Maxim Behar and Spanish Prime Minister Felipe Gonzalez, Boyana Residence, September 1995

Hola Felipe, Hola European Bulgaria...

The Spanish prime minister passed through our country like a "lightning bolt" to give courage on the long and not so easy road to the European Union...

Felipe is a legend from several points of view.

Apart from his name sounding rather solemnly and his hairstyle, styling, and everything else suggesting something revolutionary and the start of significant changes, all his actions taking over post-Francoist Spain and steering it deftly towards EU membership have been driven precisely by a desire for massive change.

I will leave aside the Spanish history,

what it was like under Franco, how democracy worked slowly and painfully through institutions and people…

I observed Spain for three very prosaic reasons. First — my cousin, the legend in Bulgarian international journalism, Joseph Davidov, the man who made me passionate about this wonderful profession — to write, to enjoy every word or punctuation mark, and to do my best to combine them into a clear and valuable message — lived and worked there, and still does successfully. Second — of course, in Madrid was King Simeon, at that time still dreaming of setting foot on Bulgarian native soil; he did so only a few months later. And third — Spain, in many ways for me

a political model

for how Bulgaria could develop, another thing is that this did not come true…

Almost by chance, I found out that Felipe González, the Spanish Prime Minister, would be in Sofia for a few hours. I frantically started dialing whichever phone came into my sight — the ambassador in Sofia, the one in Madrid, Joseph, my friend Ramon-Perez Maura, then the director of the influential daily newspaper ABC, the press offices in the embassies… Everywhere I encountered with a sort of impenetrable wall, there was no way to take time out for any other meetings except those with the government and the president…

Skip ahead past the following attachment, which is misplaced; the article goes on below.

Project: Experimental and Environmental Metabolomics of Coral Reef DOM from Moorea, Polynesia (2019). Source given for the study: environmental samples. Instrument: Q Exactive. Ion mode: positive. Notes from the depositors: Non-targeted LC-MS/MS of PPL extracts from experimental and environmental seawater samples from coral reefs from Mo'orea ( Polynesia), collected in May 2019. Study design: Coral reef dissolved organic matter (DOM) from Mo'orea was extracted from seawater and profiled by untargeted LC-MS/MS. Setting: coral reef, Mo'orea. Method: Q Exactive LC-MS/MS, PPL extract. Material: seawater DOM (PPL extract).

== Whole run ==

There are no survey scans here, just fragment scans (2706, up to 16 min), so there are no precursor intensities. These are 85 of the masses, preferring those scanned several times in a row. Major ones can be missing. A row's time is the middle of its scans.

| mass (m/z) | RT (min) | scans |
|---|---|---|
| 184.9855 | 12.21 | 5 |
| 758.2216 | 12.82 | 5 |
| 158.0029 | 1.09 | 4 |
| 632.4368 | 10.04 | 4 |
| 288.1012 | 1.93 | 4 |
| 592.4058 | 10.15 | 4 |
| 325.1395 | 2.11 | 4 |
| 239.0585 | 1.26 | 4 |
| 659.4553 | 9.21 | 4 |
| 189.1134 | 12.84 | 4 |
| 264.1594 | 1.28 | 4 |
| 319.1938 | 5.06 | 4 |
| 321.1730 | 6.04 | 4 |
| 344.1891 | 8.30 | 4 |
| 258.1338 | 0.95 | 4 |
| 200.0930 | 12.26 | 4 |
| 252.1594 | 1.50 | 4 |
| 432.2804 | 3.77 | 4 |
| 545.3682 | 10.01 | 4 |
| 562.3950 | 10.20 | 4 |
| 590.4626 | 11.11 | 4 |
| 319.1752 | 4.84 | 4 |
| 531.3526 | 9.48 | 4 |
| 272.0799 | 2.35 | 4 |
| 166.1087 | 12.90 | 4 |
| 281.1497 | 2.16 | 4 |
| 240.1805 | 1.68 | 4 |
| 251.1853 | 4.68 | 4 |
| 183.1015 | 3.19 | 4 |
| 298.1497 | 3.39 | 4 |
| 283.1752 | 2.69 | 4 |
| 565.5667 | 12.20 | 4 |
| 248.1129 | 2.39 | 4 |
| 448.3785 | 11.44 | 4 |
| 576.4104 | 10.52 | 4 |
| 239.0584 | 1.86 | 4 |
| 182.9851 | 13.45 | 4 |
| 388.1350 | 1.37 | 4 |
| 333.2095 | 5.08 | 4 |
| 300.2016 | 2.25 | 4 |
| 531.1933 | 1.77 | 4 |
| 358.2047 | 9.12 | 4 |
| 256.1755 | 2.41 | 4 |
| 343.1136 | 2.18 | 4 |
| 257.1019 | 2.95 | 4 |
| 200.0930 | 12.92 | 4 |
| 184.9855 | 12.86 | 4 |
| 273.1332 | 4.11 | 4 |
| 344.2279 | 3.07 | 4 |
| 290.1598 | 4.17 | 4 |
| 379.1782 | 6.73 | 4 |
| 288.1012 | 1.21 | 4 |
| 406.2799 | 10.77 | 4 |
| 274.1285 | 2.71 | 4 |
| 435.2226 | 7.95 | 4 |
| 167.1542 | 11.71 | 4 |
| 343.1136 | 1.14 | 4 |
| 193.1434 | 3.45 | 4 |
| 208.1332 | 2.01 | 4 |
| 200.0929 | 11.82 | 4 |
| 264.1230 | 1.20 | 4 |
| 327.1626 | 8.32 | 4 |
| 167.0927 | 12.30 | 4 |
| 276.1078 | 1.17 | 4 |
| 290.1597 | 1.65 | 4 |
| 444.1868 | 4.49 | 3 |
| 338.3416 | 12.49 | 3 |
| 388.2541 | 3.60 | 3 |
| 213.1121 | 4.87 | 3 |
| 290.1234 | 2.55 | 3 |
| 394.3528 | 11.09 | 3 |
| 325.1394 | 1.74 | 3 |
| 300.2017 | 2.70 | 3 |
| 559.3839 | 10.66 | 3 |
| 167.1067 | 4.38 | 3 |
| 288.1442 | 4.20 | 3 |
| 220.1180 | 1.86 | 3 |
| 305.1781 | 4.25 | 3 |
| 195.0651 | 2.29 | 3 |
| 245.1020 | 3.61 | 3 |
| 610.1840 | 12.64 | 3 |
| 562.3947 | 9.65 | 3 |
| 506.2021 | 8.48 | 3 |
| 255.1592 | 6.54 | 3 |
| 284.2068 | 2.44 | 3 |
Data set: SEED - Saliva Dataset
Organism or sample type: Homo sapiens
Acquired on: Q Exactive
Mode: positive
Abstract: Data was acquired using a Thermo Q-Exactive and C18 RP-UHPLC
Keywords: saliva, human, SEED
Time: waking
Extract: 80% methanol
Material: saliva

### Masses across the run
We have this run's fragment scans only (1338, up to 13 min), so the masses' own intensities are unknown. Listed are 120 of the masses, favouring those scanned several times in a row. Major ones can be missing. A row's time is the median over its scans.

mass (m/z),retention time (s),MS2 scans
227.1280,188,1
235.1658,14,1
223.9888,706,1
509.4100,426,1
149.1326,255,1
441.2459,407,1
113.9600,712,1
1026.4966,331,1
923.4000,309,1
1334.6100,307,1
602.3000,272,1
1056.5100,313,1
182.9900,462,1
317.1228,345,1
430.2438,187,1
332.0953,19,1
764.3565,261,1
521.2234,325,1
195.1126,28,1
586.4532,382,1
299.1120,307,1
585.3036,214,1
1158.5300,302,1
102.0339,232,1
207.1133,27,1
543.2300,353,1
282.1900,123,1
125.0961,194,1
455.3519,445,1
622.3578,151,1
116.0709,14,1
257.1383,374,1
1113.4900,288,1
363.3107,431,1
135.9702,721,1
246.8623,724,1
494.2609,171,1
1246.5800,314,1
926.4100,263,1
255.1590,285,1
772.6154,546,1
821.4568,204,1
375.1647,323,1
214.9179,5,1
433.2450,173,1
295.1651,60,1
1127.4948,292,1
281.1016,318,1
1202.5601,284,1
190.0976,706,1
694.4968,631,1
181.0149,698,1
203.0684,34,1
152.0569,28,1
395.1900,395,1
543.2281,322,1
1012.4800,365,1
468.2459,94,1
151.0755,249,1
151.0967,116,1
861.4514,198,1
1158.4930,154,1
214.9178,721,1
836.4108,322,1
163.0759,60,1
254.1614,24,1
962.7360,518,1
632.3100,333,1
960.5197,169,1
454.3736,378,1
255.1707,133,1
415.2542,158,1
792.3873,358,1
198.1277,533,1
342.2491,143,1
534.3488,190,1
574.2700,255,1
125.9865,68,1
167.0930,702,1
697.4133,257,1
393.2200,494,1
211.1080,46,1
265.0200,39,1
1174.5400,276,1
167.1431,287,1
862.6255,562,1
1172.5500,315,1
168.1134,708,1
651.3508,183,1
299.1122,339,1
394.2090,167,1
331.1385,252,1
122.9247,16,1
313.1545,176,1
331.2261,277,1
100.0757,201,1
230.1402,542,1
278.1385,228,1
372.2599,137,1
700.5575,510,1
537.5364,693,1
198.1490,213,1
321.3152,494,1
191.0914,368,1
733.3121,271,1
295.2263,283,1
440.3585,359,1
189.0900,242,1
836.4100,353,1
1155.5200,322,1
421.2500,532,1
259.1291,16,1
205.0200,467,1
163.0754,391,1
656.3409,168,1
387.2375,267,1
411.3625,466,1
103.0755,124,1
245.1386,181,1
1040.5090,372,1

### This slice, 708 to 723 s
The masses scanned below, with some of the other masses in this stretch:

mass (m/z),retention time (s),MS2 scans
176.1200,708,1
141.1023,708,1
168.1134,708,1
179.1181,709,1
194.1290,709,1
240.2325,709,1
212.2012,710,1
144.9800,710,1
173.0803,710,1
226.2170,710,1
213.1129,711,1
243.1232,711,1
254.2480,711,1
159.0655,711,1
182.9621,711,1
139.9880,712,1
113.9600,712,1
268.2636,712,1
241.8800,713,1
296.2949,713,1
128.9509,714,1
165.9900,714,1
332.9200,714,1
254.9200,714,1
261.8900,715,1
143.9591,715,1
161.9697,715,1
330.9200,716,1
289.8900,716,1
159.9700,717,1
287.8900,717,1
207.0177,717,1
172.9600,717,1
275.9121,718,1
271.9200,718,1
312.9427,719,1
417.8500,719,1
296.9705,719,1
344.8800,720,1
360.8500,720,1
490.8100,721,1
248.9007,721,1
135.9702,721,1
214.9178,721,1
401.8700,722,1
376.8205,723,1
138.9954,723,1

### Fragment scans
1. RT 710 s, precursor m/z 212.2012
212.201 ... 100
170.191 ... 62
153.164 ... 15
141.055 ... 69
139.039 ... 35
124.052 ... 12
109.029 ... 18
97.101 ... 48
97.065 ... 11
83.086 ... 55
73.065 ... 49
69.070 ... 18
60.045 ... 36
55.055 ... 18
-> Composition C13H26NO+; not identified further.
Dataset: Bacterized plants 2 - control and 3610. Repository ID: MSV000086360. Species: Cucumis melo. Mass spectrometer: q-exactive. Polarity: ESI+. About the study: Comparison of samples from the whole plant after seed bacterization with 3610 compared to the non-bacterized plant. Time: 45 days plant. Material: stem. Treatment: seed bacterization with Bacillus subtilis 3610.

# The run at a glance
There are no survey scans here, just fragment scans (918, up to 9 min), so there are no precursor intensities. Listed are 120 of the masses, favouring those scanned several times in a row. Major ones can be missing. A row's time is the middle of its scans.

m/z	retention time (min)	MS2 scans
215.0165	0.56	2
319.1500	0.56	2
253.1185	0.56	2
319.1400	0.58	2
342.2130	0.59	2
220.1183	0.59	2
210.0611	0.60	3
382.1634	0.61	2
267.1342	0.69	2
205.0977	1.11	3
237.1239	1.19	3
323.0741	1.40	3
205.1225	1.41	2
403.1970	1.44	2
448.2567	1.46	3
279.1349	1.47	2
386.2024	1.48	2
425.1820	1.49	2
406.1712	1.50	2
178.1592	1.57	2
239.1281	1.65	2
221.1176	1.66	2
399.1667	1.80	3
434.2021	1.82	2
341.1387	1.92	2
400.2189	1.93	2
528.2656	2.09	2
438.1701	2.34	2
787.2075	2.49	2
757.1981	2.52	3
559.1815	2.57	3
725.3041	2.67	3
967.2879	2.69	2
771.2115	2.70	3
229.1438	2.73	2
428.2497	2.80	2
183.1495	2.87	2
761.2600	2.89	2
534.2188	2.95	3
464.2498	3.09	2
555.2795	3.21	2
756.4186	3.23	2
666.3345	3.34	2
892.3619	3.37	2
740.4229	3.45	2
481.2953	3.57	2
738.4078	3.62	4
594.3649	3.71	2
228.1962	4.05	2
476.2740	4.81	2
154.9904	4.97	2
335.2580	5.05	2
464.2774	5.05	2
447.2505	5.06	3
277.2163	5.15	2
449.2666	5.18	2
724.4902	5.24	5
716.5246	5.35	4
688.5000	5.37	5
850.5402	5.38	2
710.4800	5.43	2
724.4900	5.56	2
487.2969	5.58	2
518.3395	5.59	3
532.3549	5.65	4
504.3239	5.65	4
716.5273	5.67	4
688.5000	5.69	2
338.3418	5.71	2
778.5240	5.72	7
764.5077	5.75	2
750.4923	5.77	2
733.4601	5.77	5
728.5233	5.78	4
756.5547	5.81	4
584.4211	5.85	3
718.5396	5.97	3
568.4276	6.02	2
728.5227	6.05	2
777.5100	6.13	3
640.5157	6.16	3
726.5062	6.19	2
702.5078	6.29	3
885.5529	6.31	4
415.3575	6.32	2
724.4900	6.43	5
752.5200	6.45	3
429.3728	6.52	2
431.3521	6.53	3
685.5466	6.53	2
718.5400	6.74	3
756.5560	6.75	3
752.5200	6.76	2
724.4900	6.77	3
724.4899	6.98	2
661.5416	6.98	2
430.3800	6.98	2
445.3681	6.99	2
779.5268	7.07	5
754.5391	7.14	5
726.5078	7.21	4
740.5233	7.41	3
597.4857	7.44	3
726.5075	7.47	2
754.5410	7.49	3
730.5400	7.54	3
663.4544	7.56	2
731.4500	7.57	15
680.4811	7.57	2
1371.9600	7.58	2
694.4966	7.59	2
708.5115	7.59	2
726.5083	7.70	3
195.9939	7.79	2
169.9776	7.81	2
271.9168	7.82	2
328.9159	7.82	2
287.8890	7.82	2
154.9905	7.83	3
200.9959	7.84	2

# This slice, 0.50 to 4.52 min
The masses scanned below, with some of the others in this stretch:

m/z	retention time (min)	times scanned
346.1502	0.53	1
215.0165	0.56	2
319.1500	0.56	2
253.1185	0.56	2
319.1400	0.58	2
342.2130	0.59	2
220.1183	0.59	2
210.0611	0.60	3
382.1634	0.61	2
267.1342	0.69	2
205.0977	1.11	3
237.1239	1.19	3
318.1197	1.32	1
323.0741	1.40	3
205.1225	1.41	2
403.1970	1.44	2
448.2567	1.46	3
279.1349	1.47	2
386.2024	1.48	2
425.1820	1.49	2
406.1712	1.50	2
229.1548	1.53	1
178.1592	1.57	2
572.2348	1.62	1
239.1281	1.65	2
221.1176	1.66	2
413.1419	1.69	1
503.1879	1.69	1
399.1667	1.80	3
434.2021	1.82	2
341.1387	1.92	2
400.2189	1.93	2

I accepted the fact that it wouldn’t work this time; I was walking towards the editorial office of the newspaper “Standard” as was the fashion at the time, imposed unintentionally by the publisher Krasi Stoychev — very light jeans, a monochrome T-shirt, and a jacket when surprisingly an unknown number was displayed on my mobile phone. A voice in rather spoiled English, said:

“Prime Minister Gonzalez is waiting for you at the Boyana residence… Now!”

My heart flipped. I have no memory of how I drove the little Peugeot. I remember that the guard held the gate door open. I parked the car in the middle of the road, and when I flew inside, already out of breath, the press secretary of the Spanish government just hissed, “Where have you been? You only have three minutes for this conversation.”

Felipe walked in energetically, with a big smile, motioned for the others to leave us alone with the interpreter, sat comfortably in the battered leather armchair, leaned towards me, and said almost confidentially, “Hola Bulgaria!

Don’t worry, we have at least half an hour…”.

The year is still 1995. I ask him immediately if he knows when Bulgaria will return to Europe, emphasizing the word “return” very strongly, and he doesn’t even wait for me to finish my question…